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LAC countries are the EU’s allies in combating climate change, says Premier Janez Janša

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The Slovenian Prime Minister and President of the European Council, Mr Janez Janša, concluded his participation in the Fifth EU-LAC Summit in Lima by taking part, in his capacity as co-chairman, in six 'mini-summits'. He assessed the Summit as very successful thanks both to major steps forward that had been taken at the Summit and the fact that the standpoints of Latin American and Caribbean (LAC) countries had to a large extent been brought closer into line.

The mini-summits with the Andean Community (Colombia, Ecuador, Peru, Bolivia), Chile, Mexico, Mercosur (Argentina, Brazil, Paraguay, Uruguay, Venezuela), Central America (El Salvador, Costa Rica, Guatemala, Honduras, Nicaragua, Panama) and Cariforum (Bahamas, Barbados, Antigua and Barbuda, Belize, Dominica, Grenada, Haiti, Jamaica, Dominican Republic, Saint Lucia, Saint Vincent and the Grenadines, Surinam, Trinidad and Tobago) had, said the Slovenian PM, contributed to a more tangible realisation of the principled agreements on which the European Union and Latin America and the Caribbean had already reached consensus. They are a result of the fact that, in many specific cases, the European Union cannot hold negotiations with the entire region directly on account of its great physical and political diversity, this being also the reason why the region does not hold a single stance on every unresolved issue.

The main focus of the talks between the European Union and the aforementioned countries was on trade and association agreements as well as agreements and commitments linked to the two key themes of the Fifth EU-LAC Summit – the fight against poverty and climate change. "Particularly intense debates have been held on combating climate change, which is becoming an issue of concern in this part of the world too, as well as an important item on the political agenda of the LAC countries. Caribbean countries are especially concerned about the matter, making them the European Union's most sincere ally," concluded the Slovenian Prime Minister after the Summit.  He stressed that this should be regarded as an additional incentive for the European Union to strengthen even more the position of its leadership in the fight against climate change with a view to reaching an effective and sustainable post-Kyoto agreement.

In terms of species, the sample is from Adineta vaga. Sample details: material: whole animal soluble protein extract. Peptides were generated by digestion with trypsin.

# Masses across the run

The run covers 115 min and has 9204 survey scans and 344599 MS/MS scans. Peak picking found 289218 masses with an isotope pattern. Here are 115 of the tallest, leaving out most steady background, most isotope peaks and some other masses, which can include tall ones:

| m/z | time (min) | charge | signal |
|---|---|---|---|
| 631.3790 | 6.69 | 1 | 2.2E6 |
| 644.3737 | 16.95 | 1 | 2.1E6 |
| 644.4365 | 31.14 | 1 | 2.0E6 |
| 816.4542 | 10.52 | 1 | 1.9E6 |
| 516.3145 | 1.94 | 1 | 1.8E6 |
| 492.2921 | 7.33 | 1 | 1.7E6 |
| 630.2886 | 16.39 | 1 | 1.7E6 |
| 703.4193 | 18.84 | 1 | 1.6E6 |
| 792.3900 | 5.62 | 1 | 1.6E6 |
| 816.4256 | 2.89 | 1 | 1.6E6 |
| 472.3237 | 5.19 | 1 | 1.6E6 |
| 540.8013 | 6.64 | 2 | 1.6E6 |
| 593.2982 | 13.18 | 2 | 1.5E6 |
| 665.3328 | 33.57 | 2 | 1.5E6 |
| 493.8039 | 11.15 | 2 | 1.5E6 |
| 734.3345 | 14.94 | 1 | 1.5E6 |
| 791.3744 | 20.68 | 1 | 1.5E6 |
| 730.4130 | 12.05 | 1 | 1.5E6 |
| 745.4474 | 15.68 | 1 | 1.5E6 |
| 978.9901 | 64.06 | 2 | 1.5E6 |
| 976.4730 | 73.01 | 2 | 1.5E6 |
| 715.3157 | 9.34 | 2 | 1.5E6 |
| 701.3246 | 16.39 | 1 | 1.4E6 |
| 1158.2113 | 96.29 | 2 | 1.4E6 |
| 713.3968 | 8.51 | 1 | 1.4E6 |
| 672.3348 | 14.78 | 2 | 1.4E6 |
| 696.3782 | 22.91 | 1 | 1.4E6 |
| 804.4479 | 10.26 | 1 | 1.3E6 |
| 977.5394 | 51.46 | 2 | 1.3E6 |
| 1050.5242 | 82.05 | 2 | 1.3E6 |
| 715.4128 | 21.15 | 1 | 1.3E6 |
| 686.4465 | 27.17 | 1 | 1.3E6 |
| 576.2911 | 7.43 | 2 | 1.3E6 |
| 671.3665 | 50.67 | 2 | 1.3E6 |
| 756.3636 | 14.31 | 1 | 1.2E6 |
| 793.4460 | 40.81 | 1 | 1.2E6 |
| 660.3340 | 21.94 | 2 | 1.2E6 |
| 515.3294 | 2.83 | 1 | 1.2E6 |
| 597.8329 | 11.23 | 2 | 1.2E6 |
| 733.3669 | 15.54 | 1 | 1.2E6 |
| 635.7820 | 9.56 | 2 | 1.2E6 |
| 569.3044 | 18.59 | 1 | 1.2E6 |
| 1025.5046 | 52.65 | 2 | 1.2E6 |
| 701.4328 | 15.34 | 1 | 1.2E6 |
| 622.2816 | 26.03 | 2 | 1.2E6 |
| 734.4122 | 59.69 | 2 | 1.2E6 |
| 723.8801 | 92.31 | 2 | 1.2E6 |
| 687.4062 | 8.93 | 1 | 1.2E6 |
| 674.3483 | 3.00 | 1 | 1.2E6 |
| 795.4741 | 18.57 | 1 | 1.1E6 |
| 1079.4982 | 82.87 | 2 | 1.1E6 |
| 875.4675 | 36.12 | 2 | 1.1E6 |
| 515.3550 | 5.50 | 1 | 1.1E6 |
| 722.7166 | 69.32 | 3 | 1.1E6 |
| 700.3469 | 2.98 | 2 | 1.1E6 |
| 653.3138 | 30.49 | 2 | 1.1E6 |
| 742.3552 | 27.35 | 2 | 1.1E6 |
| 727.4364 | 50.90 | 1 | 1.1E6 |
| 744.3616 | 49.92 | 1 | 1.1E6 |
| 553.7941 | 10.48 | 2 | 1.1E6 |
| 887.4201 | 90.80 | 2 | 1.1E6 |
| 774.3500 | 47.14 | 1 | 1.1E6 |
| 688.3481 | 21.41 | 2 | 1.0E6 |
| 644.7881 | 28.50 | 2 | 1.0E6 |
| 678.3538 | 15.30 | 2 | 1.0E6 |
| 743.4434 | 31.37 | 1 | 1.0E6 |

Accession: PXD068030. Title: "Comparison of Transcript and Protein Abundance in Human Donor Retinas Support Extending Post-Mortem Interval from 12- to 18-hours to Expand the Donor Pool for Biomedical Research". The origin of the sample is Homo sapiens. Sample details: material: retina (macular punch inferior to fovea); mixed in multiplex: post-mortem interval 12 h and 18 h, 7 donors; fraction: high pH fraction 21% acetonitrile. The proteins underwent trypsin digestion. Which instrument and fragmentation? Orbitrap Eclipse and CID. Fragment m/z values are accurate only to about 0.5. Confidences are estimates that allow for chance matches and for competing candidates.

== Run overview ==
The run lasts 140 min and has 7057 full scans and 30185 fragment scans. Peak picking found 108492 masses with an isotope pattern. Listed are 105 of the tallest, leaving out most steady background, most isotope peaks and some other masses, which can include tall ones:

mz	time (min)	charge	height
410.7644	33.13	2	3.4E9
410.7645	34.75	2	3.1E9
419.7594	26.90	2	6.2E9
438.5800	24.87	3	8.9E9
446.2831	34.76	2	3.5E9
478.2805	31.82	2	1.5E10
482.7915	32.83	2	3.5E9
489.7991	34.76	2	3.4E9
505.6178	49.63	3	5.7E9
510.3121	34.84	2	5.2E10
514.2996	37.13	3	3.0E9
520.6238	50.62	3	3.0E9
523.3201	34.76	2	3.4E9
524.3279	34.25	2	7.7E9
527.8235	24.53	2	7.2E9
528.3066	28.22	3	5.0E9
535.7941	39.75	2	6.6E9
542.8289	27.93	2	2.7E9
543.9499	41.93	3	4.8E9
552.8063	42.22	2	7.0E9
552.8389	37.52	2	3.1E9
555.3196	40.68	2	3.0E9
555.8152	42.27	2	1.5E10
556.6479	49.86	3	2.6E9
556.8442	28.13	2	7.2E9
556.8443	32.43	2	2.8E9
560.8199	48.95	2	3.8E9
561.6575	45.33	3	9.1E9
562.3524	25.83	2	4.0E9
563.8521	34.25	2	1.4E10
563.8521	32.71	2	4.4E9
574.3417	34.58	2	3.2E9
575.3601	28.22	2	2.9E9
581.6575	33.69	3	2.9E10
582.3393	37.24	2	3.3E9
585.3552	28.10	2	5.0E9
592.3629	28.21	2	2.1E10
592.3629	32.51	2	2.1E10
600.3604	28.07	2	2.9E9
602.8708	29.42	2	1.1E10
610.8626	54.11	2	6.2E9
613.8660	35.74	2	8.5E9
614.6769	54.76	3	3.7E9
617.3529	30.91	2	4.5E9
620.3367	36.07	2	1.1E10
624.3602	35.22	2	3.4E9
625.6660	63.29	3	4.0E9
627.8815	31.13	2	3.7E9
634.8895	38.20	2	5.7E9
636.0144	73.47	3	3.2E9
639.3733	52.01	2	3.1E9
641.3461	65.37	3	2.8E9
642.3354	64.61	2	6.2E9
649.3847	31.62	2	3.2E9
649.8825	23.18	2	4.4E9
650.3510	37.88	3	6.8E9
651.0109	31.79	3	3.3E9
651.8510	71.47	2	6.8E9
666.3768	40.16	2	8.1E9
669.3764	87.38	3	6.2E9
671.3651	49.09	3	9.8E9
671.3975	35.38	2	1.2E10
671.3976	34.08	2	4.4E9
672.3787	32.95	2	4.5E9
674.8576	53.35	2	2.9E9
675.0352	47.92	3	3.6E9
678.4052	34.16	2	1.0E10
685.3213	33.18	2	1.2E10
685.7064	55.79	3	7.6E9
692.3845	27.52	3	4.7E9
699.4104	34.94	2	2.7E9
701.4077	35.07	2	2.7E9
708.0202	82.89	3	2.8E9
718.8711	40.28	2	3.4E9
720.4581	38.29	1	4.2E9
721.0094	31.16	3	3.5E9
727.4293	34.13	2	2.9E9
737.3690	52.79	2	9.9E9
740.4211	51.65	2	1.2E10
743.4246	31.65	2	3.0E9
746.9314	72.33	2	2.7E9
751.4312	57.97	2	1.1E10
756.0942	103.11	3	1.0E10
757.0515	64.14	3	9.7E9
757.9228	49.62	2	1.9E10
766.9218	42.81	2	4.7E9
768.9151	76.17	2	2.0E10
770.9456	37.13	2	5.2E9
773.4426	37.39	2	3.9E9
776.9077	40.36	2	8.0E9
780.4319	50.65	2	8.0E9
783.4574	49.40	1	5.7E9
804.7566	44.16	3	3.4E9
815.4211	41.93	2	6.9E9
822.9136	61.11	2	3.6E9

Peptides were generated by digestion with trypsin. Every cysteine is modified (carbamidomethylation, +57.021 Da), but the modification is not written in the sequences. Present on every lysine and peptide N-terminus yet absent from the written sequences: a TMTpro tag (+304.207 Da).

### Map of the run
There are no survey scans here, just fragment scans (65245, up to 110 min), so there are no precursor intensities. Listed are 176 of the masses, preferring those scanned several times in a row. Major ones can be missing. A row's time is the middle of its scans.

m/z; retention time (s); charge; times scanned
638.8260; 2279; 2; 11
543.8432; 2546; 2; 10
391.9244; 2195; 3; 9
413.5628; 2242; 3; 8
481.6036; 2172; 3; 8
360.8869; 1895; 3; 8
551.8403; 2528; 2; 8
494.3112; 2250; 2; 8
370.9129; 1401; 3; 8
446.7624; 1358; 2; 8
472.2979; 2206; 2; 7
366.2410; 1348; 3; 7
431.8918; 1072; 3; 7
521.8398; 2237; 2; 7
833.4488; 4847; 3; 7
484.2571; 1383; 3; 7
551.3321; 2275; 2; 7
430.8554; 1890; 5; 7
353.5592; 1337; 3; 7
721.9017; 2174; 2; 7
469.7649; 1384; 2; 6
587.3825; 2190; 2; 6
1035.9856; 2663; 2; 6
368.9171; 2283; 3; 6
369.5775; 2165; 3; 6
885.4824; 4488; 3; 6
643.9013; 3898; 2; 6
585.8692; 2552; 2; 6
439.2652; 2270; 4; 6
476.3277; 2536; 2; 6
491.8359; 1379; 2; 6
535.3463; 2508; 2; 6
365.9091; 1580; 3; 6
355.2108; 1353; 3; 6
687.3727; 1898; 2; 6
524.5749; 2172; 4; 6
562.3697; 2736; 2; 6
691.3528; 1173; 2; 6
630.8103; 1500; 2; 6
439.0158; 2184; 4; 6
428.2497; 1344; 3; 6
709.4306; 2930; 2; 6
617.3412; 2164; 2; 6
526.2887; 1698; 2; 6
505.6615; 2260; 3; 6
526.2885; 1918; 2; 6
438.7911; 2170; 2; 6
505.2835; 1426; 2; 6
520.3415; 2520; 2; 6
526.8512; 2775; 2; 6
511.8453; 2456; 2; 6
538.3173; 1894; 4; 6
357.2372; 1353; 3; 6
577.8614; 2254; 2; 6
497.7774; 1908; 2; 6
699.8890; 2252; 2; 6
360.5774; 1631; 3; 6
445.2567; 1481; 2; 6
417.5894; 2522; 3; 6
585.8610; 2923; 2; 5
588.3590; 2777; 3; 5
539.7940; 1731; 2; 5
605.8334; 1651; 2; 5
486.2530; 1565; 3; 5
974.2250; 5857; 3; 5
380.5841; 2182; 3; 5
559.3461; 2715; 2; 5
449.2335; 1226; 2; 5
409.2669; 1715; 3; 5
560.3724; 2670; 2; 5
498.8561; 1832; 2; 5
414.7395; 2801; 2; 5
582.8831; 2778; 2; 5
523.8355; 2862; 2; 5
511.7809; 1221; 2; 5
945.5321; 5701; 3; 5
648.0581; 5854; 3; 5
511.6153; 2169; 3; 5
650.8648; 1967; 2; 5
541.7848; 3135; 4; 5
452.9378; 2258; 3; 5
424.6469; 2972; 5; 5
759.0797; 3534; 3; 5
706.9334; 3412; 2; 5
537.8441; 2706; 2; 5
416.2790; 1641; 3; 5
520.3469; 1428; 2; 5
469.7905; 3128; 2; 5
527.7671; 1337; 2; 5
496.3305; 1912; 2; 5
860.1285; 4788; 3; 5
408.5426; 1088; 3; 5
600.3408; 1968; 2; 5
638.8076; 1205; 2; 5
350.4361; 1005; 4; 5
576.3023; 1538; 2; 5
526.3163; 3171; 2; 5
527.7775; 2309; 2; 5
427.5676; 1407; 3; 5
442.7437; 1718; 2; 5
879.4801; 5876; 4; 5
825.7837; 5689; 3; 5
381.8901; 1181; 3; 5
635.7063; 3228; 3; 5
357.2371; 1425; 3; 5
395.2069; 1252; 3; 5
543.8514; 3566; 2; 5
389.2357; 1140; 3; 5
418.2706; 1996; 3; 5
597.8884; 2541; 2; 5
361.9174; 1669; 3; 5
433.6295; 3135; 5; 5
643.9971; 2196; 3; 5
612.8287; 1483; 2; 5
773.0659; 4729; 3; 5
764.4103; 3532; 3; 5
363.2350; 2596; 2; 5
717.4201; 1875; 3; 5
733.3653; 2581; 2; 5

"It has been a great achievement to gather all four representatives of the Andean Community round the same table and to hold a positive and constructive debate," was the optimistic assessment of the Slovenian Premier and President of the European Council. "It brings us a step closer to concluding an association agreement between the European Union and the Andean Community, a major objective for us and also the wish of our partners in the Andean Community."

At the Fifth EU-LAC Summit, the Heads of State and Government also addressed the issue of migration, which was one of the most demanding individual topics discussed during the coordination of the 'Lima Declaration'. The pattern of migration has changed in the course of history – while, in previous centuries, people migrated towards the countries of Latin America, the trend has now been reversed. At present, migration of people from this part of the world is a problem with which the European Union is faced and which it is endeavouring to resolve by adopting a unified approach, as dictated by the Schengen rules. The Slovenian Prime Minister and President of the European Council also described the coordination of a general approach to the protection of human rights of migrants as positive.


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Date: 23.05.2008